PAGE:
John Wesley, the founder of Methodism, identified the major threat to the vitality of the Spirit’s movement in the new church as “the growing prosperity of the Methodists.” Wesley’s experience was that an increase in wealth resulted in a decrease in the reliance on grace, a lack of discipline, and separation from the poor. He believed Christians had to look the poor in the eyes frequently, intentionally. In fact, Wesley believed Christians should not strive to love and help the poor from a superior position, but to actually live as simply as possible so that we could actually be with and learn from the poor. At the point we Christians truly understand the situation of the poor from their vantage point, we.see.Christ.
[Christ] who, though He was in the form of God, did not regard equality with God as something to be exploited, but emptied Himself, taking the form of a slave ~Philippians 2:6-7
Christ is the slave standing in front of us! Right there in the midst of the everydayedness of the poor, we will find Him. He is not usually prominent in places of prosperity. While on earth, He was born in a stable, He had no home, He ministered to outcasts, He was crucified between two thieves and was buried in a barrowed tomb. Jesus calls us to the poor because He wants us to be like Him, and that is where He spends His time.
Last week at the School of Christian Mission with my granddaughters, I was spurred on to work for social justice, reconciliation and system change. I am so thankful for my heritage in Methodism. John Wesley lived on 30 pounds per year and when he died he had only pocket change to his name. He believed he was to live in such a way that everyone’s needs could be met until Jesus came again to make all things new.
All the elements…will be new, indeed entirely changed as to their qualities, although not as to their nature….All the earth shall then be a more beautiful paradise than Adam ever saw….He that sitteth upon the throne will soon change the face of all things, and give demonstrative proof to all his creatures that his mercy is over all his works.
But until that day, Wesley believed the foundation of our faith rested in the poor.
Religion must not go from the greatest to the least, or the power would appear to be of men.
So this morning I awaken and think about what this Parish Nurse will do. I have a van load of supplies from my friend who is a Bayada Home Health Pediatric Nurse manager. She told all her clients that if they have left over supplies to give them to her because I had a place they could be used. Three times now I have loaded my van with supplies and it has only been a month since she sent out the call. There is a fortune in medical supplies here, I can assure you. The special formula in the cases that I have a picture of here are probably worth $1000.00 retail. These will be loaded into cargo containers for shipment anywhere in the US or world where people need them.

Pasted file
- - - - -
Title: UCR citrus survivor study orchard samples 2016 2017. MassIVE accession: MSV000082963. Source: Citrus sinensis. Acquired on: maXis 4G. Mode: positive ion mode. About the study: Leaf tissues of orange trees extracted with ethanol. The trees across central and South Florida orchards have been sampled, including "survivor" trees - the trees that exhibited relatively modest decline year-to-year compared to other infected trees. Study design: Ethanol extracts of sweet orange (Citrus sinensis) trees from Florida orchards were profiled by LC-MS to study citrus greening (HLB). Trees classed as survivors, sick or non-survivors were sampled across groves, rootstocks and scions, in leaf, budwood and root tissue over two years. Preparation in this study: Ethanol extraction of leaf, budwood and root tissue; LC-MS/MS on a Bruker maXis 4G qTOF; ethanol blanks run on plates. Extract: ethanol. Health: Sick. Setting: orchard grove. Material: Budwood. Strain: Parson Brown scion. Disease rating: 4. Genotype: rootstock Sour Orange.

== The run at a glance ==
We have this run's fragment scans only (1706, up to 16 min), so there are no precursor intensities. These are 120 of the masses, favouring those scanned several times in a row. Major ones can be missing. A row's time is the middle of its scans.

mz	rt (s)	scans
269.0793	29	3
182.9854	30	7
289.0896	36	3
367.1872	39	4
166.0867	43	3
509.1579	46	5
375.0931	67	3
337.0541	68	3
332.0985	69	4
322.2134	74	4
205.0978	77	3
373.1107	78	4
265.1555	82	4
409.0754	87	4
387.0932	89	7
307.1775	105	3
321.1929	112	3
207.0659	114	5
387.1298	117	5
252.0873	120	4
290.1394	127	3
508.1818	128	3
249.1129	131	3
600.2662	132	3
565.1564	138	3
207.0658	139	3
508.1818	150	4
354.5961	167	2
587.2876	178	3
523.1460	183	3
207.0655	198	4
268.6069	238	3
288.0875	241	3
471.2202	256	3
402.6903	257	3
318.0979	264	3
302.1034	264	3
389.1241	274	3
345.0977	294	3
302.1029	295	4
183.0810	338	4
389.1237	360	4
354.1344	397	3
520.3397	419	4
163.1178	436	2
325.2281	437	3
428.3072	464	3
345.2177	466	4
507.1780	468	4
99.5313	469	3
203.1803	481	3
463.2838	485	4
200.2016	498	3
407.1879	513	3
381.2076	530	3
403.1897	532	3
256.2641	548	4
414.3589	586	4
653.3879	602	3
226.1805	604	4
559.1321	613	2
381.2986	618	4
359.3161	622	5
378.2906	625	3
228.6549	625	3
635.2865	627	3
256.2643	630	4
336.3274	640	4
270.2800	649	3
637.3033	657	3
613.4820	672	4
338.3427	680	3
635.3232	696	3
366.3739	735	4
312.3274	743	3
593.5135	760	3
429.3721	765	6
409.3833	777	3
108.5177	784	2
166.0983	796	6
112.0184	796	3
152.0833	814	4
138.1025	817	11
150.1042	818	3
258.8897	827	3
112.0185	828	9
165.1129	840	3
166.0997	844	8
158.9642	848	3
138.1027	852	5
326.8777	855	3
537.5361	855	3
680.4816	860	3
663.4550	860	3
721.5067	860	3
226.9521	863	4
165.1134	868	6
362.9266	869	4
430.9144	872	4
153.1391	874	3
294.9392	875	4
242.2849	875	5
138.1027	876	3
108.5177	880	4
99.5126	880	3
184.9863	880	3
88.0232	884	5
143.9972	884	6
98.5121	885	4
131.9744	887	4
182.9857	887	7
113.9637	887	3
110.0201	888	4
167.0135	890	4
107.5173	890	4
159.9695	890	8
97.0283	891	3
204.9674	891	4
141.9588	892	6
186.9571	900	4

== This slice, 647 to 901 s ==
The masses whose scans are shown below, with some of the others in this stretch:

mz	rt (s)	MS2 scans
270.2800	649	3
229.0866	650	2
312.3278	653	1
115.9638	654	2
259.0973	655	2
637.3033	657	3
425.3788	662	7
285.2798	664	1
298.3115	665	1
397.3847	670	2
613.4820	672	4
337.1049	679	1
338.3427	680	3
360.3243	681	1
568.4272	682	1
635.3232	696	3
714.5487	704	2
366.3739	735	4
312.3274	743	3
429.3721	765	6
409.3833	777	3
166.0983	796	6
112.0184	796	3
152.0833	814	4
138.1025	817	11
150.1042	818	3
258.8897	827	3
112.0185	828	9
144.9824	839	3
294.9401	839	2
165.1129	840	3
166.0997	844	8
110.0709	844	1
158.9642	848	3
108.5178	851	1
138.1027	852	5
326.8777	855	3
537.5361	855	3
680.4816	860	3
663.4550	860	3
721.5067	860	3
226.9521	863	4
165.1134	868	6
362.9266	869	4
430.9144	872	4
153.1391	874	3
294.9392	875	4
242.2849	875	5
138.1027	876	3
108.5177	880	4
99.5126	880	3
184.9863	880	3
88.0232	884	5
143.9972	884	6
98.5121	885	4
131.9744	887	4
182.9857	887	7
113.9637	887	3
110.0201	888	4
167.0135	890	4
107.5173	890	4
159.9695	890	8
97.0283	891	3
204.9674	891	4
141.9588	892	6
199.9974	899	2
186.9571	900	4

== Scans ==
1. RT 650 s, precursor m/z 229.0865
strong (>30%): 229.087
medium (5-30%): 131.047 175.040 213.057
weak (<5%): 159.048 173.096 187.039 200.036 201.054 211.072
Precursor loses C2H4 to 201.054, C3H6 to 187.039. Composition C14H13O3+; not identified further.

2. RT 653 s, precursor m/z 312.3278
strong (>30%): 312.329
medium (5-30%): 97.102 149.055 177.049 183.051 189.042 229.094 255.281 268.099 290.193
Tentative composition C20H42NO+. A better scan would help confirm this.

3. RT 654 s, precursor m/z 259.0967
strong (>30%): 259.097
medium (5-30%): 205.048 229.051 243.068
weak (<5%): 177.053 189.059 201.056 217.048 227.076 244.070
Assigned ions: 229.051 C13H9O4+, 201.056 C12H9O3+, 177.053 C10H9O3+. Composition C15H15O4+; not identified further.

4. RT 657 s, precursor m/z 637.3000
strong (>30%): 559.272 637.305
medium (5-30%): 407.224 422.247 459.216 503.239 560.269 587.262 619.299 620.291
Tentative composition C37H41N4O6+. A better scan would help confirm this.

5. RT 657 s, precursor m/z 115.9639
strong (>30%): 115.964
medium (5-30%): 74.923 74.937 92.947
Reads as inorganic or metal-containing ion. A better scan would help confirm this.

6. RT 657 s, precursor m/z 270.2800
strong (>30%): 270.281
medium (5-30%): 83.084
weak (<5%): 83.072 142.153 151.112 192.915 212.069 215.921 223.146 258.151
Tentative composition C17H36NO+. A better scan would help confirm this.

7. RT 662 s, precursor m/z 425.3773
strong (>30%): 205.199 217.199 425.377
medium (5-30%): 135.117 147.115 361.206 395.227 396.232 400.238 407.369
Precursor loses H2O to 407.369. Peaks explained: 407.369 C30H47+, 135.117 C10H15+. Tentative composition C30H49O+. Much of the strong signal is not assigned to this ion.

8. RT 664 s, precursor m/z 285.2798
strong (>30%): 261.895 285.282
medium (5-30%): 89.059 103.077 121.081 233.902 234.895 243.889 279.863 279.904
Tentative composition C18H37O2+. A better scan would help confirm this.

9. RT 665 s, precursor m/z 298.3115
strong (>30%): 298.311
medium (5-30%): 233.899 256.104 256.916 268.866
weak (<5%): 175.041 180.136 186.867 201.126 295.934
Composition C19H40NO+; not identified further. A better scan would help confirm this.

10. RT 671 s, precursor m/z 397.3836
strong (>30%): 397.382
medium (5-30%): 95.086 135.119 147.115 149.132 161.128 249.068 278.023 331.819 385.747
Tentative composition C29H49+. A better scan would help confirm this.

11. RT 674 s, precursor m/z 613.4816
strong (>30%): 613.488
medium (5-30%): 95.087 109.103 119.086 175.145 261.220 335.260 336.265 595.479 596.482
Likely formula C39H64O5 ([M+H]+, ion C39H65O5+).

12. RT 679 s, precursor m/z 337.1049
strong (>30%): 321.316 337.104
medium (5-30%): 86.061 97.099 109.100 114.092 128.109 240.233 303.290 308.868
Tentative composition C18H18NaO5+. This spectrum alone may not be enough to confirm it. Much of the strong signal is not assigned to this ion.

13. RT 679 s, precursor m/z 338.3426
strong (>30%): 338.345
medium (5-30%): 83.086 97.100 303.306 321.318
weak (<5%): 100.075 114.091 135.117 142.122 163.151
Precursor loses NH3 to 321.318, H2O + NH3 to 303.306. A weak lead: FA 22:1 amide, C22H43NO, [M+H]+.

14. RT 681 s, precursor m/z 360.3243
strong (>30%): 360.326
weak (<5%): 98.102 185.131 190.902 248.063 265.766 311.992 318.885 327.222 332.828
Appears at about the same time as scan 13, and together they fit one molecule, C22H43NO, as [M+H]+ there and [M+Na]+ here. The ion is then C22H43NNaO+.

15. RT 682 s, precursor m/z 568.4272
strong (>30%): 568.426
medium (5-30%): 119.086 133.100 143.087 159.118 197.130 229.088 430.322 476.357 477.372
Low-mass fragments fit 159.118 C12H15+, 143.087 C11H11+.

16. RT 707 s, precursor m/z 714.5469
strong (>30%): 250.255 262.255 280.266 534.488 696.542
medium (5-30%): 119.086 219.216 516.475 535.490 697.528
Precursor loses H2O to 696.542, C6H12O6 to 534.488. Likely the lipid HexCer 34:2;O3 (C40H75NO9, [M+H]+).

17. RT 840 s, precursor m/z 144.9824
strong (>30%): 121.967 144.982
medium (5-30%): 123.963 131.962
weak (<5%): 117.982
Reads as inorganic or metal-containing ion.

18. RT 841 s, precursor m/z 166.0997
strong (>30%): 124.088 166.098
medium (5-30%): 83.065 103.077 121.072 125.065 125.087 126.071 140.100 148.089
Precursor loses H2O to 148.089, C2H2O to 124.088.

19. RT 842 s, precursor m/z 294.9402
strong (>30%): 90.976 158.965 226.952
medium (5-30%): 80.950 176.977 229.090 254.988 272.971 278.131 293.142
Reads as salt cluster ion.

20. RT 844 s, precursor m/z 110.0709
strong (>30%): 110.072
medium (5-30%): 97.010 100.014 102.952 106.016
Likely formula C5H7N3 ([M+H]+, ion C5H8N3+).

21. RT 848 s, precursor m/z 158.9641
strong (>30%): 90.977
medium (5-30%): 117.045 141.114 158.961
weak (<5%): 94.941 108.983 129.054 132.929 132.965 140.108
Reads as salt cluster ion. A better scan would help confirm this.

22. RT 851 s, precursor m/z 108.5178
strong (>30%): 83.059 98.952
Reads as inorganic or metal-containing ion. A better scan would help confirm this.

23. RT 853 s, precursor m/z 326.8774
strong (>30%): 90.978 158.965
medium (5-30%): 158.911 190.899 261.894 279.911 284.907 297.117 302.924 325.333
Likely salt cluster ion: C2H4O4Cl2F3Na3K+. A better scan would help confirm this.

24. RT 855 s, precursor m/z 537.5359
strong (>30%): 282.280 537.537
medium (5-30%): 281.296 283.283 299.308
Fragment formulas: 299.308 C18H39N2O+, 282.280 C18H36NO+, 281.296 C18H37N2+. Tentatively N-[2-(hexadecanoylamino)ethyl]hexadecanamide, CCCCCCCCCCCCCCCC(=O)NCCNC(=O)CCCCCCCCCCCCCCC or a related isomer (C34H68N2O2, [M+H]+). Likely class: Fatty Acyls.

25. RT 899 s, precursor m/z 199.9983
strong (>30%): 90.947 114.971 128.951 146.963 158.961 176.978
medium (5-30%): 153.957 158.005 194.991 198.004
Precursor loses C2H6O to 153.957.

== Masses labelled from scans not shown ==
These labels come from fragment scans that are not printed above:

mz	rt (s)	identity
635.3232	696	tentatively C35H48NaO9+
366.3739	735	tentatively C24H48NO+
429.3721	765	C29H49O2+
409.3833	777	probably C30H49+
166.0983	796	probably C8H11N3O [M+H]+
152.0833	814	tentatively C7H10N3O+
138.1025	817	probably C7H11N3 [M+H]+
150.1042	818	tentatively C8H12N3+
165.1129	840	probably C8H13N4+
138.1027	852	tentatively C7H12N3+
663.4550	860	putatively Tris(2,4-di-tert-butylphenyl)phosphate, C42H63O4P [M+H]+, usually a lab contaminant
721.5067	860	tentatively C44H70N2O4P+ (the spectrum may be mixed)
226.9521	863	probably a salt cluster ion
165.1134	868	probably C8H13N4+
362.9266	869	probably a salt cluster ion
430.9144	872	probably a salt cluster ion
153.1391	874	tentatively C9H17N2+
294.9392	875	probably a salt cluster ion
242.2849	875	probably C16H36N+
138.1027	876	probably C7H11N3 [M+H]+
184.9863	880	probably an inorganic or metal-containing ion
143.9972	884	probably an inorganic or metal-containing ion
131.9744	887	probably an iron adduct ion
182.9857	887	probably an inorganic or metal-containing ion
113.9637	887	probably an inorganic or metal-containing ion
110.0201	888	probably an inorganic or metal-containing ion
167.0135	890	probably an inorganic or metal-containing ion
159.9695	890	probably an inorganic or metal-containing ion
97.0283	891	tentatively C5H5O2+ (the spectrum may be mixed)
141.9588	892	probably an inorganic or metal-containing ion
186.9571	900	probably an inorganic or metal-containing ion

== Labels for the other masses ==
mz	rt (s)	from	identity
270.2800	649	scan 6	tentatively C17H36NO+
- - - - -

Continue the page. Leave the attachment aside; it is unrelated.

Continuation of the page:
I took this van load of supplies over to the Sojourner Truth soup kitchen, a drop-off place for anyone wanting to give supplies to Mission Central, our United Methodist Mission distribution center. I drove up and they were having breakfast going on. Sister Valinda yelled to two young men to unload my van and told me they were making a trip to Mission Central that very afternoon! Yeah!
In 1731 as a young professor at Oxford, Wesley began to limit his expenses so that he would have more money to give to the poor. He records that one year his income was 30 pounds and his living was 28 pounds so that he had 2 pounds to give away. The next year his income doubled, but he still managed to live on 28 pounds and gave 32 pounds away. In the third year his income jumped to 90 pounds, but he kept his expenses to 28 pounds and gave 62 pounds away.
In 1744 Wesley wrote, “[When I die] if I leave behind me ten pounds…you and all mankind [may] bear witness against me, that I have lived and died a thief and a robber.” When he died in 1791, the only money mentioned in his will was the miscellaneous coins to be found in his pockets and dresser drawers.
I am surrounded by a great cloud of witnesses,